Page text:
Kitchen Island

It started innocently enough.  I saw an advertisement for a place here in Las Vegas that sells reclaimed barn wood.  Slowhand and I had been talking about using some rustic wood somewhere in the house, so we decided to go and check it out.  The place had some really beautiful wood, but at $7+ a foot, we just couldn’t stomach the price.

Later that day we decided to stop in at Lowe’s for some light bulbs and decided to check out their lumber department “just for the heck of it.”  Well, wouldn’t you know it, but $20 and one hour later we were in the midst of adding some fence wood to the front of our kitchen island.  Here are some before shots (the first is from the real estate listing before we moved in):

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We removed the wooden support brackets and covered over the electrical outlet on the front.  There are outlets on both sides of the island, so the one in front wasn’t really necessary.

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We decided to miter the corners which was a lot more work than just butting the ends up together, but I think it has a more professional look.  We attached the wood with an air nail gun and liquid nails.  Lord help whoever tries to remove that wood in the future (hopefully it won’t be us!), because that wood is on there!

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We chose a combination of redwood and cedar for color variation and staggered the boards.  This caused a whole mess of headaches because the redwood boards were slightly wider than the cedar boards.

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As usual, Bettie Lu supervised the project.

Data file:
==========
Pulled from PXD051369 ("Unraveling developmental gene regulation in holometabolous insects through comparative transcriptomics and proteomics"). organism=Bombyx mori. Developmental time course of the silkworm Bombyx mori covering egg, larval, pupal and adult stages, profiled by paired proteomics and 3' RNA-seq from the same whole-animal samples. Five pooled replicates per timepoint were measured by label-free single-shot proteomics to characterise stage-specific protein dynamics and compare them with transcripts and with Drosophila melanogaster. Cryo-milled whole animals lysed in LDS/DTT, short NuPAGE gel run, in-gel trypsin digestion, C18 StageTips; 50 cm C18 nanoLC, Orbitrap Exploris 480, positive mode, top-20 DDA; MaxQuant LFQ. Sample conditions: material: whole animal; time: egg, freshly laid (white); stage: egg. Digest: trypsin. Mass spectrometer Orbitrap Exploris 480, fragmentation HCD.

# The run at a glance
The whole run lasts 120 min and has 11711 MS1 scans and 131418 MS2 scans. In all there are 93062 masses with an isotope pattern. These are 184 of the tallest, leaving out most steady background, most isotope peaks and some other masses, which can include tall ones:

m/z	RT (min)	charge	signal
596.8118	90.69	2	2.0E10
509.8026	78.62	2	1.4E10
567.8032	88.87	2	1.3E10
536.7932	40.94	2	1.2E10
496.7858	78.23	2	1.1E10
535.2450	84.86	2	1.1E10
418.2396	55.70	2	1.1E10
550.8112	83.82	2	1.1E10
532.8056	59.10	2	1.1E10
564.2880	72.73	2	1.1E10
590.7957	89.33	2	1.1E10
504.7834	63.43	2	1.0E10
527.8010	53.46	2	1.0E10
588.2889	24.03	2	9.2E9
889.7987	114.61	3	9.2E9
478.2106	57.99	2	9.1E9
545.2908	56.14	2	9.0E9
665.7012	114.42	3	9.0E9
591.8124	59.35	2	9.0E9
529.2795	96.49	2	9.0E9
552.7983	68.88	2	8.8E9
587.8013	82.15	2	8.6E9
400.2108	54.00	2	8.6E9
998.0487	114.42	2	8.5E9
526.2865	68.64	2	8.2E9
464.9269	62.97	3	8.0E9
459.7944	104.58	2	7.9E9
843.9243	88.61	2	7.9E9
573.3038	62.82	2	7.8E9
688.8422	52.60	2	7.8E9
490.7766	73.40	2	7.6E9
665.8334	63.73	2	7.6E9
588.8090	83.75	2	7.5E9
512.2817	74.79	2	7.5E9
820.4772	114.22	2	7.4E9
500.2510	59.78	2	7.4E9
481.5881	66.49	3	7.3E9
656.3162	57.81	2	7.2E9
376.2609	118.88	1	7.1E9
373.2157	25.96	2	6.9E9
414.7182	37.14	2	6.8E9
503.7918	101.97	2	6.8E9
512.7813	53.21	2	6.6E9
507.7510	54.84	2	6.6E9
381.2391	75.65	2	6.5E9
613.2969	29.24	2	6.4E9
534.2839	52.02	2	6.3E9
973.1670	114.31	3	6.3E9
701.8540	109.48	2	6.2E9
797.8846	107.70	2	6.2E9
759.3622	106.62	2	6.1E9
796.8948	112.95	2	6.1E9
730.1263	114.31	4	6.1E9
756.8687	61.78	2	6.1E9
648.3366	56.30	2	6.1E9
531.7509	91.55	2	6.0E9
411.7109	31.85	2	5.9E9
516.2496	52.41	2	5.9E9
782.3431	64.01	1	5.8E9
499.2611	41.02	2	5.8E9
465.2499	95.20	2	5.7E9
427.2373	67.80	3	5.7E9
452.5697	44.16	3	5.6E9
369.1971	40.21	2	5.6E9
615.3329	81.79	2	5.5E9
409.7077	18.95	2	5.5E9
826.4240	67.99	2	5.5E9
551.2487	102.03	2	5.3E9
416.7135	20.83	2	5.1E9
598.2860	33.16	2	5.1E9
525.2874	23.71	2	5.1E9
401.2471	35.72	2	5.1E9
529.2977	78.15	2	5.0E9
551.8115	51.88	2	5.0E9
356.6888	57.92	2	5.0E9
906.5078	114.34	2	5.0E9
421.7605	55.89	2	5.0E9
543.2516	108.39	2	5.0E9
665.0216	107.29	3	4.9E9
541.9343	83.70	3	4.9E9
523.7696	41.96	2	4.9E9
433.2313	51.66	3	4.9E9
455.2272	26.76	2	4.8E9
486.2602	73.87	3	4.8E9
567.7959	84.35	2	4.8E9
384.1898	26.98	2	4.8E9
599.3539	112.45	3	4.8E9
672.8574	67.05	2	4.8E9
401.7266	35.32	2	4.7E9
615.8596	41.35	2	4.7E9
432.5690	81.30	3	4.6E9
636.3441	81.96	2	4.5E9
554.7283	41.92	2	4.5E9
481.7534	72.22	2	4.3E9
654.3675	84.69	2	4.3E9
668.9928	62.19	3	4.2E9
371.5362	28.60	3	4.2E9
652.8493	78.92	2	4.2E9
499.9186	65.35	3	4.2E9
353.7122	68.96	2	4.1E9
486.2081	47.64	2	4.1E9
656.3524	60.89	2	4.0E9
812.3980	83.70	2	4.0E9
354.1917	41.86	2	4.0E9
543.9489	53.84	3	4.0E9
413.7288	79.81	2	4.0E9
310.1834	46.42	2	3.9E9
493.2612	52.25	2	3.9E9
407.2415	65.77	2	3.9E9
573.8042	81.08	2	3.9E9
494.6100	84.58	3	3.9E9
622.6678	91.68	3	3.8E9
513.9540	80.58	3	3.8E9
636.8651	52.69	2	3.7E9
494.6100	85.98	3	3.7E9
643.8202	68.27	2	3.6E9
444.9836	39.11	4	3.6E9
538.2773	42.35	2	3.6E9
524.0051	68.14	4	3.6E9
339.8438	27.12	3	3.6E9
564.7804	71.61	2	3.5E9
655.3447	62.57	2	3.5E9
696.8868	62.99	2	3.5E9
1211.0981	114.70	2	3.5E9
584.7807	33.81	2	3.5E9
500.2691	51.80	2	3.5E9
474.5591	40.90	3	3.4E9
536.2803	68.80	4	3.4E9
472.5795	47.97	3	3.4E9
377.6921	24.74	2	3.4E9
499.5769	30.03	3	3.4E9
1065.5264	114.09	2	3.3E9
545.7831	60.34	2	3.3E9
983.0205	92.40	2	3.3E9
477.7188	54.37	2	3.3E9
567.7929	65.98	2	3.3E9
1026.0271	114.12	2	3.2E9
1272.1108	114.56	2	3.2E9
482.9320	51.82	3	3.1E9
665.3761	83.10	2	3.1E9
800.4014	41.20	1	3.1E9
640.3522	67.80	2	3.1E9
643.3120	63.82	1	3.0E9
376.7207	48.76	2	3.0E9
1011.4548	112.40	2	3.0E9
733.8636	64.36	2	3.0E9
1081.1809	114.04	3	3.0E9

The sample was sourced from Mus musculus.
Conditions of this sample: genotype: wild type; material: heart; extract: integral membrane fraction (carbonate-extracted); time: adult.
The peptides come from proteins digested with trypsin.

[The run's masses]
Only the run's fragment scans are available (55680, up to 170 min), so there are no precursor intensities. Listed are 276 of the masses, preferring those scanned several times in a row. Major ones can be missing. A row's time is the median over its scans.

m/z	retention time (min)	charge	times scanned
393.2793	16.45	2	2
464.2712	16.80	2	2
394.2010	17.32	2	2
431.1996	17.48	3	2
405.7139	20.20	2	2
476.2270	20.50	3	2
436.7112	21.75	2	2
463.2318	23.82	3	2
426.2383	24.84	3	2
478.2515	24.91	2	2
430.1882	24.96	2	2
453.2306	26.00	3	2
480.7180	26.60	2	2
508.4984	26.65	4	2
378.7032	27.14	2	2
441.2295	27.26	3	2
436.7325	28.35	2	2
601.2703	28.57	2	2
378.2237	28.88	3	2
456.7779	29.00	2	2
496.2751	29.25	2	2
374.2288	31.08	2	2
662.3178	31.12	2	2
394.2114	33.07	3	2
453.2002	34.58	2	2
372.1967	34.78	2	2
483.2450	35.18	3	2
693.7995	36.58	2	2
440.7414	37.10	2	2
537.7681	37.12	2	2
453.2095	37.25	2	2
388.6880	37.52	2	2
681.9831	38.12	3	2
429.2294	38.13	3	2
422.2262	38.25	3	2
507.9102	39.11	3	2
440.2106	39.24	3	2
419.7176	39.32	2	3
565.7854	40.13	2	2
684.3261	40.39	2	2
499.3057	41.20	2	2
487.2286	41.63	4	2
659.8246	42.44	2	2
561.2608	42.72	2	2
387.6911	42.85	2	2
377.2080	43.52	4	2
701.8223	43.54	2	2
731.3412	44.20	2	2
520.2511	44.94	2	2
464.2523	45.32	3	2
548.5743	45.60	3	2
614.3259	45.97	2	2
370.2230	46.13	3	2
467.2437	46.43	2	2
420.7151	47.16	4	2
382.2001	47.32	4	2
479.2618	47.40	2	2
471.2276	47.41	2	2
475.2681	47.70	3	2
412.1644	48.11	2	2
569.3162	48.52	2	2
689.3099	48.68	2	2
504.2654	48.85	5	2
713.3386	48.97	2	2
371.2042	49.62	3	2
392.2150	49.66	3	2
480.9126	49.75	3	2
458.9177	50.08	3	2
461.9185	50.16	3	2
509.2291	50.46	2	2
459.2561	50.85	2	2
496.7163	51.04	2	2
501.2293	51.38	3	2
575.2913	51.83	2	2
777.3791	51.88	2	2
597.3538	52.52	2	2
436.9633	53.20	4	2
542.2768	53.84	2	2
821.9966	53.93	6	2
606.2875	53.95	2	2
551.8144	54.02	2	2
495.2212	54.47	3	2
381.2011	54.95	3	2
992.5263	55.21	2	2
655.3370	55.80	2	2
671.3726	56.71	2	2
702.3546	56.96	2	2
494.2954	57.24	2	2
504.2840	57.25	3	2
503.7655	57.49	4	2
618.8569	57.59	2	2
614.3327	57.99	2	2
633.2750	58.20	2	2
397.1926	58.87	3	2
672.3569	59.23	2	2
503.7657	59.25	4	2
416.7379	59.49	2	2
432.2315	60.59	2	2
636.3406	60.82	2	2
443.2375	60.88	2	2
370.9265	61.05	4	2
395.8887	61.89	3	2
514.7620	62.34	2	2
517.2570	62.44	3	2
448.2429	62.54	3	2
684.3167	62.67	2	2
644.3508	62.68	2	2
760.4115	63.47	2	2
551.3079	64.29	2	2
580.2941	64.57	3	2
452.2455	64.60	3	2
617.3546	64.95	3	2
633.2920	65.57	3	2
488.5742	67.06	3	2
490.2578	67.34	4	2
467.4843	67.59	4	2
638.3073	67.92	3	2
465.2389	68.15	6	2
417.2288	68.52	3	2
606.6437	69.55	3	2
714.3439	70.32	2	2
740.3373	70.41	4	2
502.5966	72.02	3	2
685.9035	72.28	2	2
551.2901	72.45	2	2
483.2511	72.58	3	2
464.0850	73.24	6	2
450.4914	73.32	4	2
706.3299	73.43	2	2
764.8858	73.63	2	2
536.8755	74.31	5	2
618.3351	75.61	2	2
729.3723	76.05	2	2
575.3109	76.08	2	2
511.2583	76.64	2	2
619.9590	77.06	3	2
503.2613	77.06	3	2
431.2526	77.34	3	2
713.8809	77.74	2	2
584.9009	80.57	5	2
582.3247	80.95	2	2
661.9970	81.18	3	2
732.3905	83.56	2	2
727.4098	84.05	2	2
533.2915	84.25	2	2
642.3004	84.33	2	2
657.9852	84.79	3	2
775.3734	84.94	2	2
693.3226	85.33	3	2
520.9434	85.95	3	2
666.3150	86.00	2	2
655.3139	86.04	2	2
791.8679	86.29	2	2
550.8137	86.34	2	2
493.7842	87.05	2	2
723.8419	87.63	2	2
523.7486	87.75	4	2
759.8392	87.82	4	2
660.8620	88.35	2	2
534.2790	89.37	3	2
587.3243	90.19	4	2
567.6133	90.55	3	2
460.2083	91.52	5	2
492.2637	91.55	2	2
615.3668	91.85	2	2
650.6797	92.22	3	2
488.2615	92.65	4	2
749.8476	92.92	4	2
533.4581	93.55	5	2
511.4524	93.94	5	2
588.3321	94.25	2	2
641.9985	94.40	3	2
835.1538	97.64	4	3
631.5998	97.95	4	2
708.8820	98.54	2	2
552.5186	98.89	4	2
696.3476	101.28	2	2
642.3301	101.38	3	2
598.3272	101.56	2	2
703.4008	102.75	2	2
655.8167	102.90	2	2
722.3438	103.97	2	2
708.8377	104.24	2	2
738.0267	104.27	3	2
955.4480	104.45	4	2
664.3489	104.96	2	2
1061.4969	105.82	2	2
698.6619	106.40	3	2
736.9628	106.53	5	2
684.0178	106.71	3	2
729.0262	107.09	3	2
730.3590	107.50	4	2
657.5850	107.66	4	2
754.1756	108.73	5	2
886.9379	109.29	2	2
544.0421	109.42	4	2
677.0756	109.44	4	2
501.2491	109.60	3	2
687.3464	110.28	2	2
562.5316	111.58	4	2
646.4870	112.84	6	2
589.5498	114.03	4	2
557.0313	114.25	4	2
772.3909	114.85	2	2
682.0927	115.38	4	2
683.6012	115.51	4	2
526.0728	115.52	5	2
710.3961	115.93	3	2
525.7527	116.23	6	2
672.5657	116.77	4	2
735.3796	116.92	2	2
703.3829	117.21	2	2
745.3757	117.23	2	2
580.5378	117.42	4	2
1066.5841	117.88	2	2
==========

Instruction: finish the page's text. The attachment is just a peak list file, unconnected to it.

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All in all, we are very happy with the results.  This project has jump started a whole kitchen makeover, so more on that to come.

Crazy Fireplace Wall

Our house has this crazy gigantic wall in our great room that houses a fireplace and multiple alcoves.  I have a love/hate relationship with what the architect must have envisioned as a grand focal point in the design of this home.  It is big.  I suppose it is grand.  But, it is also kind of funky and awkward.  Here is what it looked like shortly after we moved in.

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The previous owners left their flat screen TV behind.  Rather than taking it out (and putting it where?…there isn’t another good place for it even though it is difficult to watch all tucked back in there on the far right), we have decided to keep it in the same spot.  The 3 big alcoves to the left and above the “media center” are most often used to display art, pottery, or hard to reach dusty fake plants by other people in my neighborhood.  I’d prefer to use the space as storage.

As usual, I decided to start this project with some paint.  At first I made a bit of a mistake by painting the left side all gray.  It was dark and scary looking–especially at night:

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So, I changed plans and kept the backs of the alcoves dark, but popped the front with a light cream color.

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Muuuuuch better I think.  It is hard to tell from the photo above, but the detail above the bullhorns and the mantle are a darker blackish gray.  I still have plans to change the tile on the front of the fireplace and add some wood shelving, but it is a start.  I’ll post again when I have more to show.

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Colors:  Sherwin Williams, Antique White 6119, Grizzle Gray 7068, Iron Ore 7069.